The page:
To sway with heavenly craft the spirit of princes ;
Change nations' destinies, and conquer worlds
With love, more mighty than the sword; what, Count ?
Art thou ambitious ? practical ? we monks
Can teach you somewhat there too.

Be it so;
But love you have foresworn; and what were life
Without that chivalry, which bends man's knees
Before God's image and his glory, best
Revealed in woman's beauty ?
Con.

. Ah! poor worldlings!
Little you dream what maddening ecstasies,
What rich ideals haunt, by day and night,
Alone, and in the crowd, even to the death,
The servitors of that celestial court

Lew.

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Where peerless Mary, sun-enthroned, reigns,
In whom all Eden dreams of womanhood,
All grace of form, hue, sound, all beauty strewn
Like pearls unstrung, about this ruined world,
Have their fulfilment and their archetype.
Why hath the rose its scent, the lily grace ?
To mirror forth her loveliness, from whom,
Primeval fount of grace, their livery came :
Pattern of Seraphs ! only worthy ark
To bear her God athwart the floods of time!

Lew. Who dare aspire to her? Alas, not I!
To me she is a doctrine, and a picture:
I cannot live on dreams.
Con.

She hath her train :
There thou may'st choose thy love : If world-wide

lore
Shall please thee, and the Cherub's glance of fire,
Let Catharine lift thy soul, and rapt with her
Question the mighty dead, until thou float
Tranced on the ethereal ocean of her spirit.
If pity father passion in thee, hang
Above Eulalia’s tortured loveliness ;
And for her sake, and in her strength, go forth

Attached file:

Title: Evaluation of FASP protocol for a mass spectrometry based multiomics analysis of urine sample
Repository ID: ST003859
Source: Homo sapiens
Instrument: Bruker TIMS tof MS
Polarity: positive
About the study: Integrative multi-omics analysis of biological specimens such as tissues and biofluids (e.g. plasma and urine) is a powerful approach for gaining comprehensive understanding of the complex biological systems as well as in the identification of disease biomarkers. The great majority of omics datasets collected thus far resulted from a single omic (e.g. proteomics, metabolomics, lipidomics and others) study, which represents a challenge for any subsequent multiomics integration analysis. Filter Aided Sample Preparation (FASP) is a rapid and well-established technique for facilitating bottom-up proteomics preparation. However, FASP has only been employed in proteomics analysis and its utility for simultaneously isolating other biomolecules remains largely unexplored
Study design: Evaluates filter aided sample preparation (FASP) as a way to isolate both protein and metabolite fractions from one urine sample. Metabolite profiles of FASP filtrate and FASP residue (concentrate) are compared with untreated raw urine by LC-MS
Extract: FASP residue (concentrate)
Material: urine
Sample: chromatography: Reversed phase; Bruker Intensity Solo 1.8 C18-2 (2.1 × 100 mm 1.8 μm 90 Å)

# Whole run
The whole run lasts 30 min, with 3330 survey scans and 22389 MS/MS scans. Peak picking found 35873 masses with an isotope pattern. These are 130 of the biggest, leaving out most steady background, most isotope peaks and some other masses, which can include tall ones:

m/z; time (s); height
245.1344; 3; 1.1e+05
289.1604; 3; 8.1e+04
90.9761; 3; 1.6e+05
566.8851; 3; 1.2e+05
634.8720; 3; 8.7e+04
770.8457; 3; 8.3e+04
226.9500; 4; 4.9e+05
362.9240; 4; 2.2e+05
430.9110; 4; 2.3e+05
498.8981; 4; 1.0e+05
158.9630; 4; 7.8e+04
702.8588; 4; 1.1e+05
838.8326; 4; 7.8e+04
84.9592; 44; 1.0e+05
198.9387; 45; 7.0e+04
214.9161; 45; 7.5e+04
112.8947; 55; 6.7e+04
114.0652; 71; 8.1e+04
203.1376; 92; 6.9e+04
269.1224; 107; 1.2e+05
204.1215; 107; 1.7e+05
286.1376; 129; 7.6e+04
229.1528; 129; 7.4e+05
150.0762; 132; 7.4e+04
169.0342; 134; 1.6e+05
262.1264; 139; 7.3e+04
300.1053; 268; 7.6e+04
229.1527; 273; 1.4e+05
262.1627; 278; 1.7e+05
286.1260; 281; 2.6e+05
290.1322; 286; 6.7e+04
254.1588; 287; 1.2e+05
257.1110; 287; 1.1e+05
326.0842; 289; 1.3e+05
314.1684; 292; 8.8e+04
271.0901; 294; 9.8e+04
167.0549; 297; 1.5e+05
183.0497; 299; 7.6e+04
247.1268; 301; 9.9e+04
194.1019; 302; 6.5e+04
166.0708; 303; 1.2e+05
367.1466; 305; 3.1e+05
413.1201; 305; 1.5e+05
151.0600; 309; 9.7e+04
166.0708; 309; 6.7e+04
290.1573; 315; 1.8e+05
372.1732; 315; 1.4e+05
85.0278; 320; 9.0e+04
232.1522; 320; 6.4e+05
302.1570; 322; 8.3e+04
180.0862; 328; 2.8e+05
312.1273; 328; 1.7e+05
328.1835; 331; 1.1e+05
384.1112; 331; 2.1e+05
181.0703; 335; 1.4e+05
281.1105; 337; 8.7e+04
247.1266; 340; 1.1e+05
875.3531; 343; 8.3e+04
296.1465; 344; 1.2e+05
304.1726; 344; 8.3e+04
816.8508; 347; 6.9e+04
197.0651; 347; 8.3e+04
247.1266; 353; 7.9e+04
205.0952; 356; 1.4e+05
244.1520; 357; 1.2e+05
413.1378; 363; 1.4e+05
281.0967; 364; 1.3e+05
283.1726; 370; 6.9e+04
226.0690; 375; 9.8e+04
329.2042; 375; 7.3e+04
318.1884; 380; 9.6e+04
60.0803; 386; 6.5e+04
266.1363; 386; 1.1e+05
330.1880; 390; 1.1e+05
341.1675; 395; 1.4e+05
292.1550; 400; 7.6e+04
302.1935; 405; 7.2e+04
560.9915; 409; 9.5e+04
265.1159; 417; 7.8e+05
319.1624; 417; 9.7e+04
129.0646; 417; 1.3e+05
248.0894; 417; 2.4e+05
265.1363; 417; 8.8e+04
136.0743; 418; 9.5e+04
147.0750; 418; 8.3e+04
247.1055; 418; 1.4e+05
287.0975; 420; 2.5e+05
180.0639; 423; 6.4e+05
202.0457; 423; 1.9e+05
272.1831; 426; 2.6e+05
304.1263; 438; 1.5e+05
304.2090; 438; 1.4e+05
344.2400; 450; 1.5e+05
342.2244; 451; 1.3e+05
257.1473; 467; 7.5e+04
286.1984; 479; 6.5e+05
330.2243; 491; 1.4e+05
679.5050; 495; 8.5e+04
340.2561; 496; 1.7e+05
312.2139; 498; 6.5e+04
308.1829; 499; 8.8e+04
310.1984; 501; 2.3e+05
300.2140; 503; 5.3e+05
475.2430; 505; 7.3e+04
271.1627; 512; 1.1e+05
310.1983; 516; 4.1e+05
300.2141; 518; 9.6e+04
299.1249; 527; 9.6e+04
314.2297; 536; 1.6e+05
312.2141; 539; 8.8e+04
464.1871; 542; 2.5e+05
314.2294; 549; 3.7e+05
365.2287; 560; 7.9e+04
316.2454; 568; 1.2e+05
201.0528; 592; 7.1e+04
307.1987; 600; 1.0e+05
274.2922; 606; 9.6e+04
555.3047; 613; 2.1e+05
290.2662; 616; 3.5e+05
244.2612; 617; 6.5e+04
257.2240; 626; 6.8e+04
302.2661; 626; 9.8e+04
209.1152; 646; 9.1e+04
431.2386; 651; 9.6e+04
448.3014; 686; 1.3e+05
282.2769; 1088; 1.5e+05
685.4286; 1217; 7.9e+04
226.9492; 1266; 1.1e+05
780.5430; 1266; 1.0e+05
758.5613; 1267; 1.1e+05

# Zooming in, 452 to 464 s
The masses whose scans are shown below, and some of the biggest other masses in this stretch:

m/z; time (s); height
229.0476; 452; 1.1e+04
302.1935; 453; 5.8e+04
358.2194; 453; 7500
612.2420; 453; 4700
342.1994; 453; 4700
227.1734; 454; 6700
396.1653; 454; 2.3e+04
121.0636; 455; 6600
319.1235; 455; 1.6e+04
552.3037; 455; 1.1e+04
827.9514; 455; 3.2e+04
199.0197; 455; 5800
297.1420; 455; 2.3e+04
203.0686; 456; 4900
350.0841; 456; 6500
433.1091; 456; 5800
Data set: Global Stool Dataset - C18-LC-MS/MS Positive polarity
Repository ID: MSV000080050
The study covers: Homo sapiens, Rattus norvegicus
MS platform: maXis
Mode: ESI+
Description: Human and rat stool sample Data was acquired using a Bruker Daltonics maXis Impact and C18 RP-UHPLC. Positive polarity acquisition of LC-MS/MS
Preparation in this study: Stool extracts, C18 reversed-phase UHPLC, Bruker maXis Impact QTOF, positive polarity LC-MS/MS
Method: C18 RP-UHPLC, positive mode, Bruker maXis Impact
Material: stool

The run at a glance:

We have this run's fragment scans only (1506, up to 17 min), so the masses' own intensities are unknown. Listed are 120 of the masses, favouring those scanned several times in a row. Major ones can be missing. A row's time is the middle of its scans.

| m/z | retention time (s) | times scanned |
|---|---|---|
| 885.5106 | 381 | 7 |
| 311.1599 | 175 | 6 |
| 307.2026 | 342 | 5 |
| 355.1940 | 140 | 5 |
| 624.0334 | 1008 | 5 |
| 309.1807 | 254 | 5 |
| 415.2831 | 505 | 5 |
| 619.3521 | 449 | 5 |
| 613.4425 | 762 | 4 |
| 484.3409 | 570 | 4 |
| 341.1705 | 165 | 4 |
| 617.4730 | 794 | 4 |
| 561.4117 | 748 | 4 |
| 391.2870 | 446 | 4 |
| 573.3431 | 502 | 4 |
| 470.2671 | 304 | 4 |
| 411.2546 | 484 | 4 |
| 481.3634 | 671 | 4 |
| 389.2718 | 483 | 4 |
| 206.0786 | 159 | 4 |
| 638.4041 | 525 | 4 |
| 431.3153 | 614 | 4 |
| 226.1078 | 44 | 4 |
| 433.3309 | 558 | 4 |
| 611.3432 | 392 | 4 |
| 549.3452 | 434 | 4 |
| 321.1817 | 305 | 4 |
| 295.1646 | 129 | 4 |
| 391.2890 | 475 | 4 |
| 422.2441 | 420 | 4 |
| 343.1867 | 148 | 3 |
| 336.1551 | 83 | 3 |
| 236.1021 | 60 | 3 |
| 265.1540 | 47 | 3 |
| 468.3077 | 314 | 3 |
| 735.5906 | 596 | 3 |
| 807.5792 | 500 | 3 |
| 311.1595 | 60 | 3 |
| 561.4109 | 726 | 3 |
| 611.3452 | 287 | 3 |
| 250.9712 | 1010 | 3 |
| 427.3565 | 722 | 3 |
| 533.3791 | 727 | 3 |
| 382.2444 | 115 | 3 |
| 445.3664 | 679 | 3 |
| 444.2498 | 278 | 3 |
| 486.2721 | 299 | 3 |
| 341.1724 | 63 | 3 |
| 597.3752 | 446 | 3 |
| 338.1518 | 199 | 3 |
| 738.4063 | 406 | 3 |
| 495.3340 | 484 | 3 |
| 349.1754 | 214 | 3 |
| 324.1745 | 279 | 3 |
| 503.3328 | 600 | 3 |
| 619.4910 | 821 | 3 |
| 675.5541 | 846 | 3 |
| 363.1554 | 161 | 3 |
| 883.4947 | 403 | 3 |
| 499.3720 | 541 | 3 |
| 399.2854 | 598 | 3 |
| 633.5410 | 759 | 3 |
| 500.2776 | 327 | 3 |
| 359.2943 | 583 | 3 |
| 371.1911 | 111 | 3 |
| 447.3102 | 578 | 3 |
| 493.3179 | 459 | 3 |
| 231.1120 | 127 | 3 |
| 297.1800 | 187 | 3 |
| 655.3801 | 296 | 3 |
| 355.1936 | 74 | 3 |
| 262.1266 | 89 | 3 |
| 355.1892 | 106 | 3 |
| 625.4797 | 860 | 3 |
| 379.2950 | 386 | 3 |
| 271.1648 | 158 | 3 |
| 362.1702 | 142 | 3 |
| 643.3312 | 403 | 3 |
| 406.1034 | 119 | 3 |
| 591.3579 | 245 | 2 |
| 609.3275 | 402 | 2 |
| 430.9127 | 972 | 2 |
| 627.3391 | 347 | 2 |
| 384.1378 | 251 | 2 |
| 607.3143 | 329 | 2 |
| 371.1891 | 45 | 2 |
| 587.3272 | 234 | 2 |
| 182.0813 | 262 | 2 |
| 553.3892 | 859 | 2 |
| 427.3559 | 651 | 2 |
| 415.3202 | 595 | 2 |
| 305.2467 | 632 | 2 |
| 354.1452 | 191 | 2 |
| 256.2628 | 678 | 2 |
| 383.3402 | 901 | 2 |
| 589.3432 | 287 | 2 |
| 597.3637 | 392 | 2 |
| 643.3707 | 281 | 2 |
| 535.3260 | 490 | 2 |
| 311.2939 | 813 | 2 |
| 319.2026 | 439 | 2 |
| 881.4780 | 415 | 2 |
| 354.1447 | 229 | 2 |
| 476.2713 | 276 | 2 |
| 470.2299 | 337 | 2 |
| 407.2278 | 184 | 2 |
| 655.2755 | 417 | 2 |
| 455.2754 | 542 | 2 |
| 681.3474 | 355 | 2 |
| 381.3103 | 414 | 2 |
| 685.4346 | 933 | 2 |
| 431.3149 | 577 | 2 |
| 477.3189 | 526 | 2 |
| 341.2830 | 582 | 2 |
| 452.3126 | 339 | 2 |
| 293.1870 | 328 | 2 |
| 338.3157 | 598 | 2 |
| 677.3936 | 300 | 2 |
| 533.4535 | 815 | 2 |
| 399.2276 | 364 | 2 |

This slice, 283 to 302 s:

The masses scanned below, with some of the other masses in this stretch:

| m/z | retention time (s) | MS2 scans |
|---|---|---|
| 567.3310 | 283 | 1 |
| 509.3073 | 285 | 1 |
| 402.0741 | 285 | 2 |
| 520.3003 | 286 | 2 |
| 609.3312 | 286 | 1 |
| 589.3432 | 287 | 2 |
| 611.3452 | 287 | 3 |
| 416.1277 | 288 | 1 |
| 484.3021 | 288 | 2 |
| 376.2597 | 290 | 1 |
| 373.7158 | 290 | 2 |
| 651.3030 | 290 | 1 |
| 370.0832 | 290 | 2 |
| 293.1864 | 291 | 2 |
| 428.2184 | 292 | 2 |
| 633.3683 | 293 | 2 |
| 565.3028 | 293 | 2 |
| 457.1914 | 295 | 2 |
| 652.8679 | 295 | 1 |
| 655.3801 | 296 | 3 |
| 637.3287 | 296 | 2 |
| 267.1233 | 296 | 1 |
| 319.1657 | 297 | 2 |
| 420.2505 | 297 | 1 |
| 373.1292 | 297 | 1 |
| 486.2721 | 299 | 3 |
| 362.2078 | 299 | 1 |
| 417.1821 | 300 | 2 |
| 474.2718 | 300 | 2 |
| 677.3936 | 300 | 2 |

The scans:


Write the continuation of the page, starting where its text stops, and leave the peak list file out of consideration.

To do and suffer greatly. Dost thou long
For some rich heart, as deep in love as weakness,
Whose wild simplicity sweet heaven-born instincts
Alone keep sane ?
Lew.

I do, I do. I'd live
And die for each and all the three.

Con.

· Then go-
Entangled in the Magdalen’s tresses lie;
Dream hours before her picture, till thy lips
Dare to approach her feet, and thou shalt start
To find the canvas warm with life, and matter
A moment transubstantiate to heaven.

Wal. Ay, catch his fever, Sir, and learn to take
An indigestion for a troop of angels.
Come tell him, monk, about your magic gardens,
Where not a stringy head of kale is cut
But breeds a vision or a revelation.
Lew. Hush, hush, Count! Speak, strange monk, strange

words, and waken Longings more strange than either.'

Then, if proved,
As I dare vouch thee, loyal in thy love,
Even to the Queen herself thy saintlier soul
At length may soar: perchance—Oh, bliss too great
For thought-yet possible !
Receive some token-smile—or hallowing touch
Of that white hand, beneath whose soft caress
The raging world is smoothed, and runs its course
To shadow forth her glory.
Lew.

Thou dost tempt me-
That were a knightly quest.
Con.

Ay, here's true love.
Love's heaven, without its hell; the golden fruit
Without the foul husk, which at Adam's fall
Did crust it o'er with filth and selfishness.

Con.